In light of equations (1)~(9), (31) and (32), the VSC-BDFIG model can be established as:

**Figure 2.** Schematic diagram of the VSC-BDFIG

**Figure 3.** The d-q axis current waves of the synchronous generator and the BDFIG

(33)

The control plan of the model is shown in Figure 2.

4. Small-Signal Modelling and Stability Analysis of the VSC-BDFIG

**4.1. Simulation of synchronous generation imitation**

Section 3 shows that the VSC-BDFIG can totally mimic the synchronous generator. The imitation ability is verified through simulation in this section on a test platform with a synchronous generator and a VSC-BDFIG. The two generators are connected to the same grid and share the same input power. The d-q axis current waves of the synchronous generator and the BDFIG were measured (Figure 3) by changing the input power at 8s.

As shown in Figure 3, the d-q axis current waves of synchronous generator and BDFIG almost coincided with each other, except a tiny difference at the point of change due to the neglection of the differentials.

**4.2. Small-signal modelling for the VSC-BDFIG**

The relationship between power angle and active power can be expressed as:

(34)

where δ is the power angle, i.e. the electrical angle separating vectors e_{0_B} and up.

**Figure 4.** Small-signal model and equivalent small-signal model of the VSC-BDFIG

The relationship of i_{c} and i_{p} can be obtained from Reference [*] and the electric quantities of both generator are pu values. Thus, we have:

(34)

where δ is the power angle, i.e. the electrical angle separating vectors e_{0_B} and u_{p}.

Then, we have:

(35)

Taking the grid voltage as a constant, we have:

(36)

**Figure 5.** Simplest small-signal model of the VSC-BDFIG control system

The relationship of ic and ip can be obtained from Reference [*] and the electric quantities of both generator are pu values. Thus, we have:

(37)

where

;

In this way, the small-signal model of the VSC-BDFIG was established (Figure 4(a)). The equivalent small-signal model of the VSC-BDFIG is given in Figure 4(b), which demonstrate that the BDFIG mimics all running features of the synchronous generator.

**4.3. Stability analysis of the VSC-BDFIG**

According to Figure 4, the VSC-BDFIG is composed of two parts: the synchronous generator in red box and the BDFIG in blue box.

The part of synchronous generator operated like an actual synchronous generator. The operation reflects the power variations with the speed. During the operation, the input active power of the BDFIG was the same as the synchronous generator. The inner potential obtained after the operation was consistent with that of the synchronous generator. When input power varied, the synchronous generator began to make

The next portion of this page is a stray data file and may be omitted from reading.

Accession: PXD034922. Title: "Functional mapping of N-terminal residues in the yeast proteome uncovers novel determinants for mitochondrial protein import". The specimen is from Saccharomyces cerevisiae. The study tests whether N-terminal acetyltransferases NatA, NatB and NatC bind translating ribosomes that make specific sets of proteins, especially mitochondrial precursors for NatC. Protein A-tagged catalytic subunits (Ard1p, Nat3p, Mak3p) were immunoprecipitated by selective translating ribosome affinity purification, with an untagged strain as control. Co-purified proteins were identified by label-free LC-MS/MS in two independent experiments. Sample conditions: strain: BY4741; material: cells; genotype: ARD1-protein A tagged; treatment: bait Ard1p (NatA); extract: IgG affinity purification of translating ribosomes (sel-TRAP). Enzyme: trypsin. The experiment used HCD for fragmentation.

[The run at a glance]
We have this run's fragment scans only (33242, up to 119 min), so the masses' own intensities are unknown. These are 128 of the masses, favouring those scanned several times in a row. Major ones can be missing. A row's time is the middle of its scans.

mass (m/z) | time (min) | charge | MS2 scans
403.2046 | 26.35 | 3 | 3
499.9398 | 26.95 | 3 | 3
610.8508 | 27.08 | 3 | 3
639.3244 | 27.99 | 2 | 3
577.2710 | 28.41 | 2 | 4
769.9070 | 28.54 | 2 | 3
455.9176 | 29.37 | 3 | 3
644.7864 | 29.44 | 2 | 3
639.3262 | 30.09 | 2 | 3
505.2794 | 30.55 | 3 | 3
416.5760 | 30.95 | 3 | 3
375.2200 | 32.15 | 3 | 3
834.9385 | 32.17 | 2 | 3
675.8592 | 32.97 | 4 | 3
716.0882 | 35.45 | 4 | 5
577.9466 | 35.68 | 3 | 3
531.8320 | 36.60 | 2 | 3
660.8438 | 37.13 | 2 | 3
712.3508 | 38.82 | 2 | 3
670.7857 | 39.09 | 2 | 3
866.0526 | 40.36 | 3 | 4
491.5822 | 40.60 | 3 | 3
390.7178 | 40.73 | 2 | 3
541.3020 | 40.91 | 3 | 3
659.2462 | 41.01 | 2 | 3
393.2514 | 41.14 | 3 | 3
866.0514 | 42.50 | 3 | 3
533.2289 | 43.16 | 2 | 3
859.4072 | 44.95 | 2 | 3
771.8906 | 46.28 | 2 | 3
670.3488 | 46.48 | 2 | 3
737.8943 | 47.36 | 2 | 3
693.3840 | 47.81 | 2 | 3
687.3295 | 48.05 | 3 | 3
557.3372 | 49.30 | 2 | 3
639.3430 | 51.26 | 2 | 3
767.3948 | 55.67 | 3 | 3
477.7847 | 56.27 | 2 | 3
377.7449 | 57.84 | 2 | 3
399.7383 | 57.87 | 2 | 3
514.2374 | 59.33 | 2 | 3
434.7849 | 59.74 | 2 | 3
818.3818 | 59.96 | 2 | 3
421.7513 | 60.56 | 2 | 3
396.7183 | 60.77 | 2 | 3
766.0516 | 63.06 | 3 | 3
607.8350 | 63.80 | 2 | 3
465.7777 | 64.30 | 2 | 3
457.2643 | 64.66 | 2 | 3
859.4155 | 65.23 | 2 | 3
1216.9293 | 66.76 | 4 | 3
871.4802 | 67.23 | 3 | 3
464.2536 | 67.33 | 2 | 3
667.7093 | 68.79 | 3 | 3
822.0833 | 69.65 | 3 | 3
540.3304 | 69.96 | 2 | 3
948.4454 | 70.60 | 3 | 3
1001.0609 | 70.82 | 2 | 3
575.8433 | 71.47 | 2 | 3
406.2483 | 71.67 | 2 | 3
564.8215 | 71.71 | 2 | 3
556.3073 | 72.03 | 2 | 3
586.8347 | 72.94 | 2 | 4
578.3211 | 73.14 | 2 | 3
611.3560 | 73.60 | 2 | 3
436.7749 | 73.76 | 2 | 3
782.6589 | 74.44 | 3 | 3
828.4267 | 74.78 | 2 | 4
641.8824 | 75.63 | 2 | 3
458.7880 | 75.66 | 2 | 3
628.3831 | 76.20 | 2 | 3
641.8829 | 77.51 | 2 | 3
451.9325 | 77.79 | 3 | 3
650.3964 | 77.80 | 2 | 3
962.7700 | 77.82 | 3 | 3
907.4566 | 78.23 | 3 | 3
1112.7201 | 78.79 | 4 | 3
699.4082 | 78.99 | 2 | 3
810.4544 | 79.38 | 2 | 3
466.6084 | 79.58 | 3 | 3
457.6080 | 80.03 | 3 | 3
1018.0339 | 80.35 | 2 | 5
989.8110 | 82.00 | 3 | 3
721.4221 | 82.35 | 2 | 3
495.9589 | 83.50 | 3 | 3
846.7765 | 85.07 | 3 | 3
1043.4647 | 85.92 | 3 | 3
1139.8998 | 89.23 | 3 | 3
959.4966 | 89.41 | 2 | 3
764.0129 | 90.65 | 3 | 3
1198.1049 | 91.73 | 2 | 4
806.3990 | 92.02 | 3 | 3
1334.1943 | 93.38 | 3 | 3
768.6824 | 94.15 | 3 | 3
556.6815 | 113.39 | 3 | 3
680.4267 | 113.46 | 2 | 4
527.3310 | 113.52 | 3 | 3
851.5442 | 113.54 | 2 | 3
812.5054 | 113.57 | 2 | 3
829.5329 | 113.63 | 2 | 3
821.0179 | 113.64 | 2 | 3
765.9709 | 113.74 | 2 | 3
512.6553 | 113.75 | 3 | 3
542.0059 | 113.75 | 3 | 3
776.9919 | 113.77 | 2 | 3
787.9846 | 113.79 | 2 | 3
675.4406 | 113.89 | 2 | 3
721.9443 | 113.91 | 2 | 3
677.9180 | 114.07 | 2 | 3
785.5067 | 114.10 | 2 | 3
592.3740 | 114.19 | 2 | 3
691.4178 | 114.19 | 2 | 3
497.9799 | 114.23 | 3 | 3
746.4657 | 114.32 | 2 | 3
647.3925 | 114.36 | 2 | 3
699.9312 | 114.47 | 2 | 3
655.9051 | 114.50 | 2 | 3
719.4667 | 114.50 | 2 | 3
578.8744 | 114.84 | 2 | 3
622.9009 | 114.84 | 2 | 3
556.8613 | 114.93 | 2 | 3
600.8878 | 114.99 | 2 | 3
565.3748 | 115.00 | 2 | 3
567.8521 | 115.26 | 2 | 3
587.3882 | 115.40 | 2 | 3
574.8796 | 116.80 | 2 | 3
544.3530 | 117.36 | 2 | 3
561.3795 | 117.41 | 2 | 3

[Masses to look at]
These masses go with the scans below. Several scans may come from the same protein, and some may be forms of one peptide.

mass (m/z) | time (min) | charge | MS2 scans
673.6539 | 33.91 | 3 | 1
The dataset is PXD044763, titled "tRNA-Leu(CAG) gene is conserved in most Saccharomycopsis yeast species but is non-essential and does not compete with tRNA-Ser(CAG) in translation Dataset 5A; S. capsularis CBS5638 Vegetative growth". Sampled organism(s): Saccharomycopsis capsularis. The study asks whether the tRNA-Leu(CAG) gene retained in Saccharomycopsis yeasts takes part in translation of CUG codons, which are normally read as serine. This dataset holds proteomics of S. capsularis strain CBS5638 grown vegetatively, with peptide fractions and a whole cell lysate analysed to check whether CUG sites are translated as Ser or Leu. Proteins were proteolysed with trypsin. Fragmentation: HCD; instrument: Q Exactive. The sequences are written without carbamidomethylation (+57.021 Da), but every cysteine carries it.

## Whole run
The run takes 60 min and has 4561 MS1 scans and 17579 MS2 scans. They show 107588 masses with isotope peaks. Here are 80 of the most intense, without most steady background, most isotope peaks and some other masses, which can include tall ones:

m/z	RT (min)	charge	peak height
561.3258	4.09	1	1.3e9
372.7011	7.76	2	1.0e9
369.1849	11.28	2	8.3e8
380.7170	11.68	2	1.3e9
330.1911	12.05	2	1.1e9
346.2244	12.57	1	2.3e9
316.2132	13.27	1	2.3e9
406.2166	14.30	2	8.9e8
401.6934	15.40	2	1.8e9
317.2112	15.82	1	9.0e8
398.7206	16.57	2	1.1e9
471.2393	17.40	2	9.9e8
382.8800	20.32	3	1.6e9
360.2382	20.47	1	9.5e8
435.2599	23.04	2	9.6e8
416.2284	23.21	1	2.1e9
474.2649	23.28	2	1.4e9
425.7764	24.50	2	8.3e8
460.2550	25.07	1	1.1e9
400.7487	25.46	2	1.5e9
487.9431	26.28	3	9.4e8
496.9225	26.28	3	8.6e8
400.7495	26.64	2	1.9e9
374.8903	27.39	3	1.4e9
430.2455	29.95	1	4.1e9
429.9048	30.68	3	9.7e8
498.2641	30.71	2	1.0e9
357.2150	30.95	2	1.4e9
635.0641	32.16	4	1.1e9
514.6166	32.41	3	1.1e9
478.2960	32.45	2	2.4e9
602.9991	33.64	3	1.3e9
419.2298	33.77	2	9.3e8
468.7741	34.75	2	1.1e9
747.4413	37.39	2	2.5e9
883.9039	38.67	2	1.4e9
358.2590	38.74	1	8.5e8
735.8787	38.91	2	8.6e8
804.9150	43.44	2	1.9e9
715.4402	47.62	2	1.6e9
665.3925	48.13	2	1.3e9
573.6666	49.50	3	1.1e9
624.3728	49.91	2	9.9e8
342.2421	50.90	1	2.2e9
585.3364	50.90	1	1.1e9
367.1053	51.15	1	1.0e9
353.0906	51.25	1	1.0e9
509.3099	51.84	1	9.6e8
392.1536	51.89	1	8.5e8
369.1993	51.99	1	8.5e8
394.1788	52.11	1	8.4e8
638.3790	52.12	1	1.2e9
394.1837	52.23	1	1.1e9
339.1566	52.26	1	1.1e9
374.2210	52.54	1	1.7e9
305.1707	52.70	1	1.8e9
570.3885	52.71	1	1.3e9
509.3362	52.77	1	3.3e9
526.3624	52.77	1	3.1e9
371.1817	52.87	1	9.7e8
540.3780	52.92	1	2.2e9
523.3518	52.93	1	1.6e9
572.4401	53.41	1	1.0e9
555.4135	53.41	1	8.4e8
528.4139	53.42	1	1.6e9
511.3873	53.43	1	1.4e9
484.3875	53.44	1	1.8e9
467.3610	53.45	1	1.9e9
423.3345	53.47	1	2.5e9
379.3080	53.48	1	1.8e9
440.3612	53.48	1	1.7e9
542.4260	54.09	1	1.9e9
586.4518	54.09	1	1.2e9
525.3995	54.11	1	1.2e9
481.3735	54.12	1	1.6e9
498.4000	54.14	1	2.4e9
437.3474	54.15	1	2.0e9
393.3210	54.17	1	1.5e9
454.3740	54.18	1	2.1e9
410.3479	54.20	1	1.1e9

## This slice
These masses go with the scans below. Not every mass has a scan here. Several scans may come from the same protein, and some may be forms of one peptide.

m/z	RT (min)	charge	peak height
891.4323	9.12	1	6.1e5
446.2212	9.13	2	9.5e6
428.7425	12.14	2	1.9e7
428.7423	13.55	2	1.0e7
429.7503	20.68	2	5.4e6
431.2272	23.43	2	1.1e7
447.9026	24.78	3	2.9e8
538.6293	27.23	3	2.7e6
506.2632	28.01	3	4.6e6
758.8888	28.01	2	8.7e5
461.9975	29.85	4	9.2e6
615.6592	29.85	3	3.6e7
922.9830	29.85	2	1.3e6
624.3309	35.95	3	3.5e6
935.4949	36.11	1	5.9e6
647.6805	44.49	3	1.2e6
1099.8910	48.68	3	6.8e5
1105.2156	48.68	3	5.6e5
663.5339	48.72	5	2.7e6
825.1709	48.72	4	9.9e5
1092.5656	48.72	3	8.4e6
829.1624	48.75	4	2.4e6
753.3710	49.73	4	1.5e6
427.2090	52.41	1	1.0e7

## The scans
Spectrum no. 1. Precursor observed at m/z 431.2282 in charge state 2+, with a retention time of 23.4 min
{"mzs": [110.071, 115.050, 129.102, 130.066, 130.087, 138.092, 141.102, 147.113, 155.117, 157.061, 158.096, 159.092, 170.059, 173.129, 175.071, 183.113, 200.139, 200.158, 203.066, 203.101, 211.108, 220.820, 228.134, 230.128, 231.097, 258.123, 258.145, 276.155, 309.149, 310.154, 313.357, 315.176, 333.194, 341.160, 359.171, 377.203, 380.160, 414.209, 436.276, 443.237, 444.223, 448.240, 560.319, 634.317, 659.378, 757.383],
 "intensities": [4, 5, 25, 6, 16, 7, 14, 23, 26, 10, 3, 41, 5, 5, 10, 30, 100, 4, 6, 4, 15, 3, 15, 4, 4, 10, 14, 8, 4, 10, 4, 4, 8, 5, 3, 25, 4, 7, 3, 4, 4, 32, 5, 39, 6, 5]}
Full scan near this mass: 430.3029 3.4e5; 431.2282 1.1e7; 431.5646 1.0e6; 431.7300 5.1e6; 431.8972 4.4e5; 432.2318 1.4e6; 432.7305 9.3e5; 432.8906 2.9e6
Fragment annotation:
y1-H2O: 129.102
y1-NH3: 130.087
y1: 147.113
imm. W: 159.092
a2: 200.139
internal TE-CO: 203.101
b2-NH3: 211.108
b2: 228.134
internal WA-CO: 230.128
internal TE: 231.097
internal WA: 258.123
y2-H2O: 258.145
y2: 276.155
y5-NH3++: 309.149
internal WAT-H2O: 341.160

**Figure 6. **Stability effect of BDFIG parameters

adjustment, resulting in changes to the inner potential. Thus, it is possible to obtain

and .In the part of the BDFIG, the power winding is connected to the grid or load. The only controllable quantities are the d-q axis current waves of the control winding. The reference waves can be obtained by equation (28). Under the PI rule of inner currents, the actual control winding currents were in line with the reference waves. Hence, the mechanical motion of the BDFIG reflects its own physical properties, while the electrical motions are consistent with the reference. This means the parameters of these two parts can impact the stability of the VSC-BDFIG.

The simplest small-signal model of the VSC-BDFIG control system is displayed in Figure 5.

The relationship of

and can be established as:(38)

Next, the system stability was analysed in two phases with the parameters initialized as J=6.9，kp_B=100.5, *k _{i_B}*=10,

4.3.1. Stability effect of BDFIG parameters

Figure 6 presents the amplitude-frequency curves of the inertial dynamics of the VSC-BDFIG at different *k _{p_B}* and

4.3.2. Stability effect of synchronous generator parameters

Three factors, namely, *k _{i_SG}*,

It can be seen from Figures 7(a) and 7(b) that the magnitude |M(s)|* *decreased with the growth of *k _{i_SG }*and

5. Simulation and results analysis